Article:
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Bid to end incestual 'Brady bunch' relationships

A LOOPHOLE enabling de facto partners a legal defence to incest in Queensland through marriage is a step closer to being shut.

Two petitions against the defence, enacted in Queensland during 1997 to legalise "Brady bunch" relationships among step-siblings, have been lodged in Queensland Parliament.

Child safety advocate Beryl Spencer collected the 252 signatures after becoming closely involved with an Ipswich family in a case where the Court of Appeal quashed an incest conviction through this defence in 2008.

The man was initially convicted after a trial in Ipswich for having sex with his de facto wife's 17-year-old daughter, making her above the consenting age but not yet an adult.

However, the Court of Appeal found the man and teen were "lawfully entitled to be married".

The Court of Appeal did find his actions "morally reprehensible" though, noting he regarded the girl as his daughter and she regarded him as her father.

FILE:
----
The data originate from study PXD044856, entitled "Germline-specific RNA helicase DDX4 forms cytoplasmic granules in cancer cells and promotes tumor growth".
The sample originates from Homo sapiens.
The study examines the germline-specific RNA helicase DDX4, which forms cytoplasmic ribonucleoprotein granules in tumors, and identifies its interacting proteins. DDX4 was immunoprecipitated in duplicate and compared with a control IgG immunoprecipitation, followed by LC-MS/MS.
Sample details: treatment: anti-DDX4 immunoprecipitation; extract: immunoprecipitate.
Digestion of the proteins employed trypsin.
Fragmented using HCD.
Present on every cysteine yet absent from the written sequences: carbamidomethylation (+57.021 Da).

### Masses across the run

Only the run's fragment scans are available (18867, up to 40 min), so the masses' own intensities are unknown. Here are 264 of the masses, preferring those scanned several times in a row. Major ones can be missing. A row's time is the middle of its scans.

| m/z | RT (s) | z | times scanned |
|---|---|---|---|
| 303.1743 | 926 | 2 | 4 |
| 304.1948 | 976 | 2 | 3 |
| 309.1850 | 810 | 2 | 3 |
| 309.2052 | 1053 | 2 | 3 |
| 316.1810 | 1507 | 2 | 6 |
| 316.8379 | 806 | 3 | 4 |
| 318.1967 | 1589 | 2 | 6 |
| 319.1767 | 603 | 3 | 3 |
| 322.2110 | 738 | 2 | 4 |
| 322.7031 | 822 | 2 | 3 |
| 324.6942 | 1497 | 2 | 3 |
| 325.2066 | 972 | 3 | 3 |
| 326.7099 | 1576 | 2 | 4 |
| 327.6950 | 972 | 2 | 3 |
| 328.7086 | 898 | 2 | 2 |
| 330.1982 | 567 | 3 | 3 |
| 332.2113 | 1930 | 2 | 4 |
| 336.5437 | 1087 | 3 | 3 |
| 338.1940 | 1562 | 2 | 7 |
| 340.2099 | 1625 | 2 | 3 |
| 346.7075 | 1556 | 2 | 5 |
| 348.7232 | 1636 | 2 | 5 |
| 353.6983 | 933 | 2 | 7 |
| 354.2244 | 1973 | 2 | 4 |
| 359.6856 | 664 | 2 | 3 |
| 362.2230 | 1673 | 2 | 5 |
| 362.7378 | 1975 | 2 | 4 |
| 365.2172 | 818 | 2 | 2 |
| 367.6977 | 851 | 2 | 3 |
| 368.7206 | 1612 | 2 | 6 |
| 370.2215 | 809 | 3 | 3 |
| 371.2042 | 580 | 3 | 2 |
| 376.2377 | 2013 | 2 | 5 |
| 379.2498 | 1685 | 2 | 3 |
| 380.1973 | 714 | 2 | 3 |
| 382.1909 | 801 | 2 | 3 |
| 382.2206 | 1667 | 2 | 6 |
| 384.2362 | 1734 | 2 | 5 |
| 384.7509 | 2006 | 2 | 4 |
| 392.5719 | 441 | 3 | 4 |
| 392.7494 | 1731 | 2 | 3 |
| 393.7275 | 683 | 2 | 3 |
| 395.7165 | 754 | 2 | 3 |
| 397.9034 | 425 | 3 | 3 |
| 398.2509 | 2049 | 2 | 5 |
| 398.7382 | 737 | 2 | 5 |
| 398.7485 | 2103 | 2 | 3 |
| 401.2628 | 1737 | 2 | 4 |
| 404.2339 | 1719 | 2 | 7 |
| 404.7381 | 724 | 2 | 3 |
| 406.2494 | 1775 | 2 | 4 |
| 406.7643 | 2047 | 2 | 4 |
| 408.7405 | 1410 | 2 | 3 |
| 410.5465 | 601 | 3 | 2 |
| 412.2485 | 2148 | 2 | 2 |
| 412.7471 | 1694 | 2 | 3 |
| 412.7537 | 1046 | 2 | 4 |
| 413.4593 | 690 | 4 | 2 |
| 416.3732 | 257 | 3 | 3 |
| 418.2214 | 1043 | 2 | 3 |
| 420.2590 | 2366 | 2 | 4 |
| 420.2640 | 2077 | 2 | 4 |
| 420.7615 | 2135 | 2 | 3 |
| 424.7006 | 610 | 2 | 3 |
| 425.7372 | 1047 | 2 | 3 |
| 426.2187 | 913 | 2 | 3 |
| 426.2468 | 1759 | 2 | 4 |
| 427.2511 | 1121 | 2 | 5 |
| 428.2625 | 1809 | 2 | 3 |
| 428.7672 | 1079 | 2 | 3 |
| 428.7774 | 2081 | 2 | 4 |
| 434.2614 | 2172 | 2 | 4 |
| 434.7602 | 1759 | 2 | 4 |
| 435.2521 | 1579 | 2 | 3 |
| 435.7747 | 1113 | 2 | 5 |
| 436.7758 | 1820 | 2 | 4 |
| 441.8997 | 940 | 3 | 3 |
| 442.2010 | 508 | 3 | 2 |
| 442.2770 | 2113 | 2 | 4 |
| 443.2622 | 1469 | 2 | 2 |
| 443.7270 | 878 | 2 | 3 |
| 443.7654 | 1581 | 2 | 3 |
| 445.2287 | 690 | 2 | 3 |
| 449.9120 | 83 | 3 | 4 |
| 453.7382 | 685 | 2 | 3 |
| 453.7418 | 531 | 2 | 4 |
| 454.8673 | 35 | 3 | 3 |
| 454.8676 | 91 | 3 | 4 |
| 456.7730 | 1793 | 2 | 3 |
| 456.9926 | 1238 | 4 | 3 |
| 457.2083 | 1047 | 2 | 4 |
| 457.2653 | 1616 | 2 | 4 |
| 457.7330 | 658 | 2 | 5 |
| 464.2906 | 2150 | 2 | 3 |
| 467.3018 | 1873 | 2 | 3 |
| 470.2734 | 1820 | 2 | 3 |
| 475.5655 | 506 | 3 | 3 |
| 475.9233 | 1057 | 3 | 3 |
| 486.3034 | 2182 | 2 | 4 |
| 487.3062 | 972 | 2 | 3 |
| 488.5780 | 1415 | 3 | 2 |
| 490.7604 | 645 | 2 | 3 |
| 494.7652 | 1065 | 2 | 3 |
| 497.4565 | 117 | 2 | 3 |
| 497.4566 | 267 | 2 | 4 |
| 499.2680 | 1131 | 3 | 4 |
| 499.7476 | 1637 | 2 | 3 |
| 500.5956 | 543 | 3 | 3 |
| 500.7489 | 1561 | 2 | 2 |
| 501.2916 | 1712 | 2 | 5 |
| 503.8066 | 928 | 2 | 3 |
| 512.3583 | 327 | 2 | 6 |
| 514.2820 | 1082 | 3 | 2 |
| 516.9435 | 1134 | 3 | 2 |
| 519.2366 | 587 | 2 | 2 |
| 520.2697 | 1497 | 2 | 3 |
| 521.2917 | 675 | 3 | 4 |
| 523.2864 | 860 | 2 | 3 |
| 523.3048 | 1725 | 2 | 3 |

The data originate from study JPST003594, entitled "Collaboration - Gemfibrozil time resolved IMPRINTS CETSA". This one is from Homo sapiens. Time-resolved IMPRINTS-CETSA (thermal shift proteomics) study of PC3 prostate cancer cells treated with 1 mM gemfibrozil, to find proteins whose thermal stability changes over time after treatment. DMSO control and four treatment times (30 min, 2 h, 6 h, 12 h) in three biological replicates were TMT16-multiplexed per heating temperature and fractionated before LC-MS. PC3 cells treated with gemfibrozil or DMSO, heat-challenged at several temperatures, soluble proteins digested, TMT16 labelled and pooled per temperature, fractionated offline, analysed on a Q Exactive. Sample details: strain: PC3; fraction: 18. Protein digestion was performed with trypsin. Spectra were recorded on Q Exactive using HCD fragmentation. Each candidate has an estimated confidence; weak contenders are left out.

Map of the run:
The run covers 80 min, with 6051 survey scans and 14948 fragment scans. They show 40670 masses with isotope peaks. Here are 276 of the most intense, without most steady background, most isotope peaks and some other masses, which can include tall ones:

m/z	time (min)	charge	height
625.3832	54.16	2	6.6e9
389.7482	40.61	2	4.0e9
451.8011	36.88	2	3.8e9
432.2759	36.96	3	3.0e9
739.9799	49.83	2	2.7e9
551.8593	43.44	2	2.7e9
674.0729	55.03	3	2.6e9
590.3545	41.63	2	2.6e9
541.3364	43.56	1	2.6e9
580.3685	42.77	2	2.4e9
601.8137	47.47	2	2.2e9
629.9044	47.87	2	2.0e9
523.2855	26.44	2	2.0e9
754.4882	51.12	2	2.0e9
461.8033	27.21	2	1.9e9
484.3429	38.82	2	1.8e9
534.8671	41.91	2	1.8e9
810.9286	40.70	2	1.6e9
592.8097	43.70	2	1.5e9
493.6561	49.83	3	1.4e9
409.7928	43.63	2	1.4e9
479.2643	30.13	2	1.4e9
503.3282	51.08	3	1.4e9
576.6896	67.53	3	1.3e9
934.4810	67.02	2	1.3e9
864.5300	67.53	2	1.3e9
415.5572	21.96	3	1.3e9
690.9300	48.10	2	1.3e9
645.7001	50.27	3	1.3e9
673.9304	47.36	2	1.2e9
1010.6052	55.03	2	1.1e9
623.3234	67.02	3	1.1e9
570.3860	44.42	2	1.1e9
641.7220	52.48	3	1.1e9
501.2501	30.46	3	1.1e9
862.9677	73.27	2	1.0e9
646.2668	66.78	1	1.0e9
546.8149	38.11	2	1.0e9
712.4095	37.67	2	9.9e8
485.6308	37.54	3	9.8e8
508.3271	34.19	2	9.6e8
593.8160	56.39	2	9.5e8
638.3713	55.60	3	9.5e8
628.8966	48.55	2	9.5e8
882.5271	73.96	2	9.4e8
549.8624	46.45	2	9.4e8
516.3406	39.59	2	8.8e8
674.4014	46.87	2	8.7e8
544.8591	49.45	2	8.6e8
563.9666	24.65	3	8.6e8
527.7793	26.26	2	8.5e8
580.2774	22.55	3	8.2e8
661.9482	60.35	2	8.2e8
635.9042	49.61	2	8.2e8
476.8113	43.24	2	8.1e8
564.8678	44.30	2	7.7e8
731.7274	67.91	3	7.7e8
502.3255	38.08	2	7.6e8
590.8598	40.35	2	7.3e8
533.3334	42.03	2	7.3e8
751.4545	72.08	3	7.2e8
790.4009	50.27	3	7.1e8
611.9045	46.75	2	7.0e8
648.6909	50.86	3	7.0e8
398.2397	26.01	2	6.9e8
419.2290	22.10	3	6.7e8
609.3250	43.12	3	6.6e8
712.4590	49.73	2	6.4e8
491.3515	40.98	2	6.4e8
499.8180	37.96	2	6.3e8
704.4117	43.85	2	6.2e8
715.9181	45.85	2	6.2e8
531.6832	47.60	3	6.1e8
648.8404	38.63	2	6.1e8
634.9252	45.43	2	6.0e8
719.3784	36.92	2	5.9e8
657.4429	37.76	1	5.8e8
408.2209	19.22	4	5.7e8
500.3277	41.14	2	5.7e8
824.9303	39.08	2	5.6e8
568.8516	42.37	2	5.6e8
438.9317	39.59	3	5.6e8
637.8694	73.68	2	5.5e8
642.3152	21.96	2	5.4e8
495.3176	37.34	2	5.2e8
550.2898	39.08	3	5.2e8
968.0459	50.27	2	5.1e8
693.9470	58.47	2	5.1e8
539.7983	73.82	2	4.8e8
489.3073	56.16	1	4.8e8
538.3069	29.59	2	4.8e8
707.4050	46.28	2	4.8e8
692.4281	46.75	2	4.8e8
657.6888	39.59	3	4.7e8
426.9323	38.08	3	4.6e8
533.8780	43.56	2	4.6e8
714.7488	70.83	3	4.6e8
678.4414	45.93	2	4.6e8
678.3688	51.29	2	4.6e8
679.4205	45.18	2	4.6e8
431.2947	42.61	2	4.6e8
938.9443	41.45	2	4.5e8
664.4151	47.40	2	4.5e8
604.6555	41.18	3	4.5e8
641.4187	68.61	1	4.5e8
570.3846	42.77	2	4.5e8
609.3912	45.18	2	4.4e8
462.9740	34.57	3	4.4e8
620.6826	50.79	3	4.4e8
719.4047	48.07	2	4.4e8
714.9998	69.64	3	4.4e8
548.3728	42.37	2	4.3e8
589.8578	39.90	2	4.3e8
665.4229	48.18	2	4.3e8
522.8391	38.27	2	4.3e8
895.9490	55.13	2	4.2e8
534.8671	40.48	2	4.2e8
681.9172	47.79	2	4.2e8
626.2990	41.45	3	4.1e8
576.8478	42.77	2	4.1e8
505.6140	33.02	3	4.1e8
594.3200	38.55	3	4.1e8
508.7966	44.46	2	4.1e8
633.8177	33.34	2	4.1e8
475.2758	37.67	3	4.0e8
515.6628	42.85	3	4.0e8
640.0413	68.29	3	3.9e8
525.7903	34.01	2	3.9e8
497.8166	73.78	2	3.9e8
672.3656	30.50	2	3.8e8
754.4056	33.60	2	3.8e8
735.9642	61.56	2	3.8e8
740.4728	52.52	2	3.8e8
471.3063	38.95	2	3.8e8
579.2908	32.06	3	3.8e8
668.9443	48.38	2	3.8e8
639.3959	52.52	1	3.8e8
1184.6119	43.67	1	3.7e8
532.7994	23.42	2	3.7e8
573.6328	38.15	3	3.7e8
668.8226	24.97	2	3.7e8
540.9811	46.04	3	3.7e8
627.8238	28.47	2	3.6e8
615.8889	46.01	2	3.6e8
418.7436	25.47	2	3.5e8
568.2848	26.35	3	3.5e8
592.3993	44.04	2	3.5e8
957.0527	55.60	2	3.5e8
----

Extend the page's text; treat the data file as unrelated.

Mrs Spencer said she had been working for four years to get the legislation changed and was relieved it could happen this year.

Attorney-General Jarrod Bleijie, in a letter responding to the petition, said he had introduced a bill to address the matter which would come under the scrutiny of the Legal Affairs and Community Safety Committee.

The committee was due to report to parliament by March 7 this year.

Topics:  beryl spencer, child safety, court of appeal, de facto, incest, jarrod bleijie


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